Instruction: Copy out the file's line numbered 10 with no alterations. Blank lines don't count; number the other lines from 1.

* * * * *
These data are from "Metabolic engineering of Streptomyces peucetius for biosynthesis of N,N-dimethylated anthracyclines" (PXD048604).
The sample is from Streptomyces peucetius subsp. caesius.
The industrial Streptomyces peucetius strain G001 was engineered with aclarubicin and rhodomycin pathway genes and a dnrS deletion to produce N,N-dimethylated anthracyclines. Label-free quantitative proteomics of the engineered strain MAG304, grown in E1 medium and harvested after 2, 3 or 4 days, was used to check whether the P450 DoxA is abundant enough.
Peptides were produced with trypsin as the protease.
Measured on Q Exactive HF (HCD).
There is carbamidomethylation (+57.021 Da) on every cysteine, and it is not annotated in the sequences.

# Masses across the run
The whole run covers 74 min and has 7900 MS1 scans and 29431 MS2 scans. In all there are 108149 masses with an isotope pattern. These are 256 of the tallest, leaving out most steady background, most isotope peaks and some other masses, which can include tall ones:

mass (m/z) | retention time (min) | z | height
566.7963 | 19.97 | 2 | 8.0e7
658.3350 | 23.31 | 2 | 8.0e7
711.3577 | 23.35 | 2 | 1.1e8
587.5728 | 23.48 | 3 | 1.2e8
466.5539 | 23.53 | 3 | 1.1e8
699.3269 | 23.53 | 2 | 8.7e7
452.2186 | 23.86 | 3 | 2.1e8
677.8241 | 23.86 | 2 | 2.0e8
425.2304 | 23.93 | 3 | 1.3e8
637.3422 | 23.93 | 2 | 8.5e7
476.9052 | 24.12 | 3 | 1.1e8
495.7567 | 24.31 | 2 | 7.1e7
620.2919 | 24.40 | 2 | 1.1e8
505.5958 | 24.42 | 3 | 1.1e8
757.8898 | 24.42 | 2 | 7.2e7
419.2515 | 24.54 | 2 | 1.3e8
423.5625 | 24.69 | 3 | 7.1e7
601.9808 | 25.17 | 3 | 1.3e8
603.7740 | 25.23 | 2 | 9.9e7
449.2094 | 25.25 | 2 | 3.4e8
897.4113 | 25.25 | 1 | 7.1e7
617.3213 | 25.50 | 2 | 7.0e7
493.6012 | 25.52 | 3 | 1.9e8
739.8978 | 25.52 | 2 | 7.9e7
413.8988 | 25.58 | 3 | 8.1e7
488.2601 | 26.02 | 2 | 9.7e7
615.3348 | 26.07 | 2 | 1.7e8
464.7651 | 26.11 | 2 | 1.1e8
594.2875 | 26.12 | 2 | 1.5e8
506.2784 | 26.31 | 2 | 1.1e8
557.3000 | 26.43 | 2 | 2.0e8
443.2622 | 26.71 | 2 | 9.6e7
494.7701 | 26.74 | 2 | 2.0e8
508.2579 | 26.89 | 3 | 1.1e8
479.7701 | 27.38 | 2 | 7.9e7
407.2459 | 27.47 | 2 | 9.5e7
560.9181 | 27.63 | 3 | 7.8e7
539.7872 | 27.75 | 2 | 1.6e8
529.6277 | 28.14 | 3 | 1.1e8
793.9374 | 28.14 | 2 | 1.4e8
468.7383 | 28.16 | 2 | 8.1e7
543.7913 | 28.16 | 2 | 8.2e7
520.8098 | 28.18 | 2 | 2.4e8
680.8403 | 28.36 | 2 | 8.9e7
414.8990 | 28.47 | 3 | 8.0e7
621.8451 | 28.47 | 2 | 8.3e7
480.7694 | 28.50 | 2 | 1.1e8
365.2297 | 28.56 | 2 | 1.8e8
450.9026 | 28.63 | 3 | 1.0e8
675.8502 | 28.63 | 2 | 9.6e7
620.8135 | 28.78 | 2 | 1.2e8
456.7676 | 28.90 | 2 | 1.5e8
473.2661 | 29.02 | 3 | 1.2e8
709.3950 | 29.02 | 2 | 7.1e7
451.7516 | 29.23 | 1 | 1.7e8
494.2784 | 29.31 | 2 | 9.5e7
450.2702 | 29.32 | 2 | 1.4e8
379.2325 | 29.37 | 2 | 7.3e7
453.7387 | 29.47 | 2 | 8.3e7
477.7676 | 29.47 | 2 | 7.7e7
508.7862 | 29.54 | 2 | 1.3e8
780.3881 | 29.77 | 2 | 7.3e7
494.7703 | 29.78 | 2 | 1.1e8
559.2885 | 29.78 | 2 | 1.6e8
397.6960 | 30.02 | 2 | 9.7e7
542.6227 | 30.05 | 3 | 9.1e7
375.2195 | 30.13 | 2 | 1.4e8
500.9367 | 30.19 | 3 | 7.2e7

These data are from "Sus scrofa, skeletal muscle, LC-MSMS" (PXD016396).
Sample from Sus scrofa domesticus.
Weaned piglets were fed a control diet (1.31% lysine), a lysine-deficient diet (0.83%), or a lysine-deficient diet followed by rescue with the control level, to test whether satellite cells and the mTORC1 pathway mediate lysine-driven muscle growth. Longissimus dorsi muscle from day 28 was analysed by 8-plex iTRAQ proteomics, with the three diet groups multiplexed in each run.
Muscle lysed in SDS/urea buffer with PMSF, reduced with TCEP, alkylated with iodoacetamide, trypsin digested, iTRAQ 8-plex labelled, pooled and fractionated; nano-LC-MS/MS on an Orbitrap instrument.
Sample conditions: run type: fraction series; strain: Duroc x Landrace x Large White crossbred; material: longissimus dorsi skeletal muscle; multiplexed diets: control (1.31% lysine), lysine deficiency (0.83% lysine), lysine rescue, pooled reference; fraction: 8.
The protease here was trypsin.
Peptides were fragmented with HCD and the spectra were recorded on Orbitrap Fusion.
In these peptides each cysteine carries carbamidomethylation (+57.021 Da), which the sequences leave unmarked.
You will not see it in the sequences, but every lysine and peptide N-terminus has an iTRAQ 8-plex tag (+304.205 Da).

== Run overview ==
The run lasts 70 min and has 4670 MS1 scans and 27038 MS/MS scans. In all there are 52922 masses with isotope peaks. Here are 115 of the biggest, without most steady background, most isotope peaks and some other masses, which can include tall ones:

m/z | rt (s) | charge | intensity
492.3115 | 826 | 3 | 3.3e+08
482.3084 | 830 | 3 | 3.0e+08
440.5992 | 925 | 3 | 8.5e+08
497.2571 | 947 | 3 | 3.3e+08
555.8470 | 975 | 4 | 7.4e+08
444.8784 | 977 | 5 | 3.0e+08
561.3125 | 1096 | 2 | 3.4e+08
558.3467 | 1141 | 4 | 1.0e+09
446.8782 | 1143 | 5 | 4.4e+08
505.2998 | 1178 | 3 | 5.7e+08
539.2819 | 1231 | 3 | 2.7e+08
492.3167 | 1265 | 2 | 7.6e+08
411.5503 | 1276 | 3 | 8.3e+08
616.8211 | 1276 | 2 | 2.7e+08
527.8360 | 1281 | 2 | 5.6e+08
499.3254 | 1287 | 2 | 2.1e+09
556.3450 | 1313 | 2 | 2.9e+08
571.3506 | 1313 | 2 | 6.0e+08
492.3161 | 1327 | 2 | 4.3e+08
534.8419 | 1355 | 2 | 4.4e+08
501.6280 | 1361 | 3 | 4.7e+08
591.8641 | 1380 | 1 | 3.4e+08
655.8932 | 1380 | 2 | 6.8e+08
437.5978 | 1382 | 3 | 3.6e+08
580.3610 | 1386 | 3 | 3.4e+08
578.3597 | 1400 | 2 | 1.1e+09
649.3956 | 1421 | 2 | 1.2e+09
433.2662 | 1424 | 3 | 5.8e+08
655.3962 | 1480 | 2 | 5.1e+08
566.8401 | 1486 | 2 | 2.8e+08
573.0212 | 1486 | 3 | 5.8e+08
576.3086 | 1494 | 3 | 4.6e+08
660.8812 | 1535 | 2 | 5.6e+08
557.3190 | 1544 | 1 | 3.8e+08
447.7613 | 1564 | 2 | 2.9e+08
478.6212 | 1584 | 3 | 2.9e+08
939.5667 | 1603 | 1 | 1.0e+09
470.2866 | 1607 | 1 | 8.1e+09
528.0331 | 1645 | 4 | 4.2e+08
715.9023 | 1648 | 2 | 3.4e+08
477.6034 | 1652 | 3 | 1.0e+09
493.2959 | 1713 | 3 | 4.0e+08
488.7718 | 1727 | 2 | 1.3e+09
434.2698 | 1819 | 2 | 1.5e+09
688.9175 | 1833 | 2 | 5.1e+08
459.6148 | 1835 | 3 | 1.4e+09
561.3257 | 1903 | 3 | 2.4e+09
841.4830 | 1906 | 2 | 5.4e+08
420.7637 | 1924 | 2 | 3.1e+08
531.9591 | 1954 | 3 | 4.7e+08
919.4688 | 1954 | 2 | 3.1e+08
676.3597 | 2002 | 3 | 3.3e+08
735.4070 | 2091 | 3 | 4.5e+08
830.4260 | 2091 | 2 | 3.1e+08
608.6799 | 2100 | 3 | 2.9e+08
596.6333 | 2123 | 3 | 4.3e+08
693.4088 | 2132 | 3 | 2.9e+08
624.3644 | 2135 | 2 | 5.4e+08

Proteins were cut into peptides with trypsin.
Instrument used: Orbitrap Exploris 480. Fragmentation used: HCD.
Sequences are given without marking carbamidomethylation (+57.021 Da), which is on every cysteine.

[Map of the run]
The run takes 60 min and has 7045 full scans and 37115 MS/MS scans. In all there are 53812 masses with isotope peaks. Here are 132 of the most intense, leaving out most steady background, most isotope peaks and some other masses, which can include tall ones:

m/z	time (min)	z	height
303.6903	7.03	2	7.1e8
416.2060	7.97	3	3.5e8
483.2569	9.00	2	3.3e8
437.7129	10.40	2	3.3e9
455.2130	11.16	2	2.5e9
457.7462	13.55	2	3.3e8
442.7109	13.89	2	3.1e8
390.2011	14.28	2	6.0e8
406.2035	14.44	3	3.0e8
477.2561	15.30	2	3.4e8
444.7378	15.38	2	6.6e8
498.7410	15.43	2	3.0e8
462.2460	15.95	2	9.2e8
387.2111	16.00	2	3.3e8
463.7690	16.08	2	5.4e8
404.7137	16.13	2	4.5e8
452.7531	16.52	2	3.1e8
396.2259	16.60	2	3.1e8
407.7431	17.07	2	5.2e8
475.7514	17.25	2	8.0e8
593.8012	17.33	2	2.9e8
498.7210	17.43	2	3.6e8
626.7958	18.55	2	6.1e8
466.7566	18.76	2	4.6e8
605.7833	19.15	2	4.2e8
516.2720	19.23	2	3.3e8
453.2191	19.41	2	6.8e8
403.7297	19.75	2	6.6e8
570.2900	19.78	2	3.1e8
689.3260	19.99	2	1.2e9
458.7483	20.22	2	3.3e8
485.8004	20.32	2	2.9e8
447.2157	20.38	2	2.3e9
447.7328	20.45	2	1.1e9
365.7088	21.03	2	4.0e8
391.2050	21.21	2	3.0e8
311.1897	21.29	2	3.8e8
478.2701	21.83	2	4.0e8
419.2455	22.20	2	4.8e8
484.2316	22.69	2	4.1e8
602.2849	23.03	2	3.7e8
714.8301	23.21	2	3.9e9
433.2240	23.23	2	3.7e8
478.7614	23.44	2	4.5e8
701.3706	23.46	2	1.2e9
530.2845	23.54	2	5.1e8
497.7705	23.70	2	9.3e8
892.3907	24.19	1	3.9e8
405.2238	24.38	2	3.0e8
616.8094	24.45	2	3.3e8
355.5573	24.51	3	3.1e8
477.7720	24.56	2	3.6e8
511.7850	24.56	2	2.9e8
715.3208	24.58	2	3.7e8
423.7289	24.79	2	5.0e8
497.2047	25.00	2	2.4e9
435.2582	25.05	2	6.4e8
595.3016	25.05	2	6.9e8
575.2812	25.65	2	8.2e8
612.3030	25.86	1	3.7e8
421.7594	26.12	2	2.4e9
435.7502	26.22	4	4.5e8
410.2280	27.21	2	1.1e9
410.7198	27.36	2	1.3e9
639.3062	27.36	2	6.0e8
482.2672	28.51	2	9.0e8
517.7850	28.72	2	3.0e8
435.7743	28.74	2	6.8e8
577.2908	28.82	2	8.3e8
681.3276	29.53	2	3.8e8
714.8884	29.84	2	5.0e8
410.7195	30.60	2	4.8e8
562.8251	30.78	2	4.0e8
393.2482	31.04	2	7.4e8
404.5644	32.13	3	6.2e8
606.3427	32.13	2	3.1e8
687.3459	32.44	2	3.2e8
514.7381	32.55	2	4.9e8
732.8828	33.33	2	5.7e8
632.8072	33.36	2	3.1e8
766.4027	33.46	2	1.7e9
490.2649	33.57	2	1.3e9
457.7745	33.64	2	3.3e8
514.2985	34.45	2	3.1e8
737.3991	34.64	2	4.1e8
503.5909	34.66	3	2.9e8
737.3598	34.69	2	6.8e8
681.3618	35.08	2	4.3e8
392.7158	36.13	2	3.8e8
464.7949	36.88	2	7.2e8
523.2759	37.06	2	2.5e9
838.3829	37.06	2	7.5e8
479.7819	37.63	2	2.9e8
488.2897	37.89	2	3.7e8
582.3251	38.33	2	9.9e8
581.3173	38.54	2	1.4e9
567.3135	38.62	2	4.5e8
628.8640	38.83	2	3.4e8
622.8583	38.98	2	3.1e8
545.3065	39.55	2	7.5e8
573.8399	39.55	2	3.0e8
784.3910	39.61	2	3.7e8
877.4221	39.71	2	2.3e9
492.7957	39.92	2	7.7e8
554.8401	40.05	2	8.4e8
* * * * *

566.7963 | 19.97 | 2 | 8.0e7